Report: youth ER visits linked to suicidal ideation rising
The number of Illinois teens who went to emergency rooms with suicidal thoughts or ideas has risen in recent years, according to a new study published Monday by Northwestern University Feinberg School of Medicine and the Ann & Robert H. Lurie Children’s Hospital of Chicago.
Emergency department visits for suicidal ideation for those between the ages of 5 to 19 rose 59 percent from 2016 to 2021, while hospitalizations rose by 57 percent.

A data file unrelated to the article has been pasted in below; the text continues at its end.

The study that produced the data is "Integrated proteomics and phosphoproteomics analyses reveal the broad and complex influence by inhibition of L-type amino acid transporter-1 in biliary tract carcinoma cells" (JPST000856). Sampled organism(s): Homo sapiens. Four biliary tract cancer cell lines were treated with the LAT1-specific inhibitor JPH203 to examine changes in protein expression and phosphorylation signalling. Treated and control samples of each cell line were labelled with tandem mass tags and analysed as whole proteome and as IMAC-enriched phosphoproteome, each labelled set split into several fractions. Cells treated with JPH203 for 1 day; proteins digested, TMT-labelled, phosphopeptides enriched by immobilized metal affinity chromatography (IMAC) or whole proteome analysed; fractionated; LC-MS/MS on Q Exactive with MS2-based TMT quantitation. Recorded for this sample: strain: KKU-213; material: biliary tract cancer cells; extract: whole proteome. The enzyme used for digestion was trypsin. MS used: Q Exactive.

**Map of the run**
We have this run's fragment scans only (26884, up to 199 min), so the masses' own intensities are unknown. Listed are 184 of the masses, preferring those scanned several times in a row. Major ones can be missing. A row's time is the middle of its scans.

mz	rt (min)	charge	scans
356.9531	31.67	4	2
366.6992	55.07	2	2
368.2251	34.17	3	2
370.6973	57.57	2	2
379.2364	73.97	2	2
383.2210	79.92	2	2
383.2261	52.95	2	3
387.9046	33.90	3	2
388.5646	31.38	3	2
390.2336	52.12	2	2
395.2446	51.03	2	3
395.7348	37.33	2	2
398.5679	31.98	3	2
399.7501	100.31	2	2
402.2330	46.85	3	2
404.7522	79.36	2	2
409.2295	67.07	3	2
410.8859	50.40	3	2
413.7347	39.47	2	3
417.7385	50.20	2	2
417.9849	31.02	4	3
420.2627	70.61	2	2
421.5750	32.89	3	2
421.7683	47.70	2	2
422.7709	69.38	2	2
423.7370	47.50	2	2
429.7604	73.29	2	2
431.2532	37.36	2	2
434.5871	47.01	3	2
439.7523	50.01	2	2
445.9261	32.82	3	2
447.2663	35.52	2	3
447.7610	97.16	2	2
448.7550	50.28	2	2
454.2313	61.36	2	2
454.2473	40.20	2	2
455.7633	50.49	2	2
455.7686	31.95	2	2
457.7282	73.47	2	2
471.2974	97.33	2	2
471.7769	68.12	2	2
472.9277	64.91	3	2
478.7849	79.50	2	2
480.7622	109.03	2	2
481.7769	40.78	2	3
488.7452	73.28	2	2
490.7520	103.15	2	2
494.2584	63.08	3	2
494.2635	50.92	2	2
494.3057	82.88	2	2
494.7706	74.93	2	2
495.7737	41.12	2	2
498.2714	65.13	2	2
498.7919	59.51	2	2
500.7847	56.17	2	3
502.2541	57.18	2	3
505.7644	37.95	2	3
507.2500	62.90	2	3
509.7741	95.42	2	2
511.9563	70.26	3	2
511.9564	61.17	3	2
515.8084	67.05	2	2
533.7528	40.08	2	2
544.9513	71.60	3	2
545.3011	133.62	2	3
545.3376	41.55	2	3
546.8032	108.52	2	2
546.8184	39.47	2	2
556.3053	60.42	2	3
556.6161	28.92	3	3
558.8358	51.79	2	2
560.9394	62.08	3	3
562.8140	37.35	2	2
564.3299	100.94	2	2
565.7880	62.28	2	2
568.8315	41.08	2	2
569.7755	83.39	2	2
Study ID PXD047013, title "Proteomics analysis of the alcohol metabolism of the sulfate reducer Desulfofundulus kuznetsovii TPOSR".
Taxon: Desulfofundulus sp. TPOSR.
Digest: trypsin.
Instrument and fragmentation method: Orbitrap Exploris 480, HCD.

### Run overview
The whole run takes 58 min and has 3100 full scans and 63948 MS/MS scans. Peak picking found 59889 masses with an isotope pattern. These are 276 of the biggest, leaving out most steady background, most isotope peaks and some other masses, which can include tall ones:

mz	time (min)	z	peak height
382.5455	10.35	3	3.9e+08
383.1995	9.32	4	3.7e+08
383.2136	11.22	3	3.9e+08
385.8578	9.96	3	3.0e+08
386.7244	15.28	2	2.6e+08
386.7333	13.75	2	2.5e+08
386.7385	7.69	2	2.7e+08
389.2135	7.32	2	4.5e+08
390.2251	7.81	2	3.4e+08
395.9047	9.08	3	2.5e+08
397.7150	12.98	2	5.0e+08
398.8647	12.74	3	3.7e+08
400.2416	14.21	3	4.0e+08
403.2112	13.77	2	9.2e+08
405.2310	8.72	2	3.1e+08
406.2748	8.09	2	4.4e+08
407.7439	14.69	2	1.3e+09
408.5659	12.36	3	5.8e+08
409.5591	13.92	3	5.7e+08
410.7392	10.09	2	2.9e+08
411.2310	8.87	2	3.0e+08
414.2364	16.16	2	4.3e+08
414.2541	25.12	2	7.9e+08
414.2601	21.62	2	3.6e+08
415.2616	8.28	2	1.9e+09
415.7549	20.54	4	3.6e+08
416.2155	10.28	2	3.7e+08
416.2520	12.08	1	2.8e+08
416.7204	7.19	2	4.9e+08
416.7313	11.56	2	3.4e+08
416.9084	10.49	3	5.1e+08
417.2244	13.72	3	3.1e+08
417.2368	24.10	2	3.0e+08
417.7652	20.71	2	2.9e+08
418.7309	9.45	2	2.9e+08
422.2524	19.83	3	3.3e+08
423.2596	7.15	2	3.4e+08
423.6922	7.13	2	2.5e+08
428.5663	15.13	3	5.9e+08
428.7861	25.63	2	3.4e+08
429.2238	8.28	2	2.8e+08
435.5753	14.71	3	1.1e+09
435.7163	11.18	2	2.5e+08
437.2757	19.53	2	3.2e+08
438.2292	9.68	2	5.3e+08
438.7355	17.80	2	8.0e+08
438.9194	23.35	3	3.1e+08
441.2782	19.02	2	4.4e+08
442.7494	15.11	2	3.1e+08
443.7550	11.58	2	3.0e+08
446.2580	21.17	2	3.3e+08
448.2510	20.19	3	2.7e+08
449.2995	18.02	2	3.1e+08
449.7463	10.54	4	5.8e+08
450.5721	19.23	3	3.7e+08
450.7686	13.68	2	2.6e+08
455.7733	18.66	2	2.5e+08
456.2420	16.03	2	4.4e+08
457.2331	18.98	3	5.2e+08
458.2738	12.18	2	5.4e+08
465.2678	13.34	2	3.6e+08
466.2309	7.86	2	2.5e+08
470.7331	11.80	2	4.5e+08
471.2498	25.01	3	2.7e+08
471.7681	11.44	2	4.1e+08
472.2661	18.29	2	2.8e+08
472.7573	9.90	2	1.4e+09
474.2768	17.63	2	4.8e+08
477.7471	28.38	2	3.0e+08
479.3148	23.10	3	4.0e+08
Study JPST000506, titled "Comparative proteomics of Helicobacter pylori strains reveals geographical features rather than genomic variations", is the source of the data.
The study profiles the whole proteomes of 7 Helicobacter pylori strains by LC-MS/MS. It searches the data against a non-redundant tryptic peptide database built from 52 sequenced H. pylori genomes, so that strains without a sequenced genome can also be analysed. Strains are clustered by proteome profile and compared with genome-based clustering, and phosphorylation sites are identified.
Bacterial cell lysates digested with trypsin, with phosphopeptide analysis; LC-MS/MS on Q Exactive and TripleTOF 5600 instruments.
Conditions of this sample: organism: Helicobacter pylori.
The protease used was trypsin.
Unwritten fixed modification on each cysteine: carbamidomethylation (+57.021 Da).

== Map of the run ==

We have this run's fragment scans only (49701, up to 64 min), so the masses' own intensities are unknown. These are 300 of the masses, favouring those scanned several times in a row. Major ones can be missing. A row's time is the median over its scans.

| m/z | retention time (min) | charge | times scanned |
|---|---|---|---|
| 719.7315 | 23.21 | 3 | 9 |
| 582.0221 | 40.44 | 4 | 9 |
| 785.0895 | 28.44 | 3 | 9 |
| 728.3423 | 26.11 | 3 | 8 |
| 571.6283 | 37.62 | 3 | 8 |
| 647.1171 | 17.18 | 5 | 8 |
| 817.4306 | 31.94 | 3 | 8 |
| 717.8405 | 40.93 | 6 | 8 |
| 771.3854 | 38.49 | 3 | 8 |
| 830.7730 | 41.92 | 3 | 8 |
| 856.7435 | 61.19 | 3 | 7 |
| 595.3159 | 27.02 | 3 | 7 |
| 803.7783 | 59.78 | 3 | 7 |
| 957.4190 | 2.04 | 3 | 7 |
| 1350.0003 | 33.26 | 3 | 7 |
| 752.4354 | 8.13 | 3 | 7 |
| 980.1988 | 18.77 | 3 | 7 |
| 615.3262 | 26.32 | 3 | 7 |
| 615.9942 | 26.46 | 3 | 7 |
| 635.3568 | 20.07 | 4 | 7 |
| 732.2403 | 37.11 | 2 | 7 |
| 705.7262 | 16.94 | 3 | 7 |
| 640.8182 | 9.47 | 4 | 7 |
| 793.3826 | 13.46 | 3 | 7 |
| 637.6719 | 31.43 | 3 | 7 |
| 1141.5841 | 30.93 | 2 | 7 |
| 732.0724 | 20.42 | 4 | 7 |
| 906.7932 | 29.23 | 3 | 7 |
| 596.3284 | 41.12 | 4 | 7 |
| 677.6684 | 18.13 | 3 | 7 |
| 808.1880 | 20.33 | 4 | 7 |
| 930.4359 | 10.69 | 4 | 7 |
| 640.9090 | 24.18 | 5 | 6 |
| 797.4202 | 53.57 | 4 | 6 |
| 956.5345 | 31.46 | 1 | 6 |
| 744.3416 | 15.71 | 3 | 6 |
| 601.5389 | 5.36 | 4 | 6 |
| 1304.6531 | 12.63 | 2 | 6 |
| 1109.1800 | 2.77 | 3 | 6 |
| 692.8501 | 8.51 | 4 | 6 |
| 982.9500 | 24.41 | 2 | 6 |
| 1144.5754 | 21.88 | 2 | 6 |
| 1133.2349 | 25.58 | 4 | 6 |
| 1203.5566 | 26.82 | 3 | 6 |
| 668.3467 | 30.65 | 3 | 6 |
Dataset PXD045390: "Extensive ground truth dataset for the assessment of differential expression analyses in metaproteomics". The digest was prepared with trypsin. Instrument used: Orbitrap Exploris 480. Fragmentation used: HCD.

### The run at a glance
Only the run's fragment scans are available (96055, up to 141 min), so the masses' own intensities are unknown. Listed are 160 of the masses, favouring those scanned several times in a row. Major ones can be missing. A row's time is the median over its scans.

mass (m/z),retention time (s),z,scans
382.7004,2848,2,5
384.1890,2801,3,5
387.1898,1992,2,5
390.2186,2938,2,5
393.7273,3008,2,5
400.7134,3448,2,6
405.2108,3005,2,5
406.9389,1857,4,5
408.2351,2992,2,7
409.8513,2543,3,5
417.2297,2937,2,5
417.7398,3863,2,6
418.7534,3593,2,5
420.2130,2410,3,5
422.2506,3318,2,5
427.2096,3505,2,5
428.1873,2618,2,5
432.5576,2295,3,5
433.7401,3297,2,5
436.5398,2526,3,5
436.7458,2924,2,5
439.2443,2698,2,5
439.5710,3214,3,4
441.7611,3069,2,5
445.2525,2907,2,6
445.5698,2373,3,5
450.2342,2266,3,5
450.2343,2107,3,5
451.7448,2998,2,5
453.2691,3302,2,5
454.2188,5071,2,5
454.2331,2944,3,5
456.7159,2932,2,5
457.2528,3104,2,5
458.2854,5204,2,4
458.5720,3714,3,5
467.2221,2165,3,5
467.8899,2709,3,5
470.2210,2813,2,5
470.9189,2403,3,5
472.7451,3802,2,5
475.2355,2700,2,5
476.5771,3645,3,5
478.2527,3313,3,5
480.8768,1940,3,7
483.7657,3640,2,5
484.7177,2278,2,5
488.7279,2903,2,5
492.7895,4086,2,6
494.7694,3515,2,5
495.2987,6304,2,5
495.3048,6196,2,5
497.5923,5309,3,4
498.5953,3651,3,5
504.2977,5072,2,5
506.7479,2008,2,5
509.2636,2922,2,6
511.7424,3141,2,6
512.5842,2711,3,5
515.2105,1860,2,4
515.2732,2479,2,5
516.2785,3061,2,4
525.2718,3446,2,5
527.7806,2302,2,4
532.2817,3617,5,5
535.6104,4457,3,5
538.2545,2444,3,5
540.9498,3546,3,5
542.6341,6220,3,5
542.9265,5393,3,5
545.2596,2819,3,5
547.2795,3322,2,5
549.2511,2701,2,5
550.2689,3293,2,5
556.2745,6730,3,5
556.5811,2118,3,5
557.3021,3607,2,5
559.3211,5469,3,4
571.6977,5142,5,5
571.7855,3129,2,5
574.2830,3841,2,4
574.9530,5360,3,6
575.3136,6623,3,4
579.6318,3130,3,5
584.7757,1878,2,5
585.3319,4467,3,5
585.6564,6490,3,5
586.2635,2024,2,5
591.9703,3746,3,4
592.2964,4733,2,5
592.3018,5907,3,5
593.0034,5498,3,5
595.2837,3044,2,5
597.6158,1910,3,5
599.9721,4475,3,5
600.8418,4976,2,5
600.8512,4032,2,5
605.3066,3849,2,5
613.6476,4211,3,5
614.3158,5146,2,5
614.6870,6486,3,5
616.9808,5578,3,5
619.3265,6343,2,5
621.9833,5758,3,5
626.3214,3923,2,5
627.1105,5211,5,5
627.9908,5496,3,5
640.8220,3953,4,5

“A lot of people have talked about mental health problems in youth during the pandemic, but it was happening before the pandemic,” said Dr. Audrey Brewer, one of the study’s authors and a pediatrician at Lurie Children’s. “This has been an issue for so long, and it’s getting worse.”
The study looked at data from 205 Illinois hospitals on visits related to suicide ideation, but not necessarily suicide attempts. The data does not specify whether an individual made multiple hospital visits.
Youth with severe mental illness, substance use, anxiety or depression were more likely to be hospitalized.
The study theorizes that the rise in suicidal ideation — even before the COVID-19 pandemic — could be a combination of school-related stress, social isolation, heavy social media exposure, growing hopelessness about climate change, political discord and gun violence, and family adversity.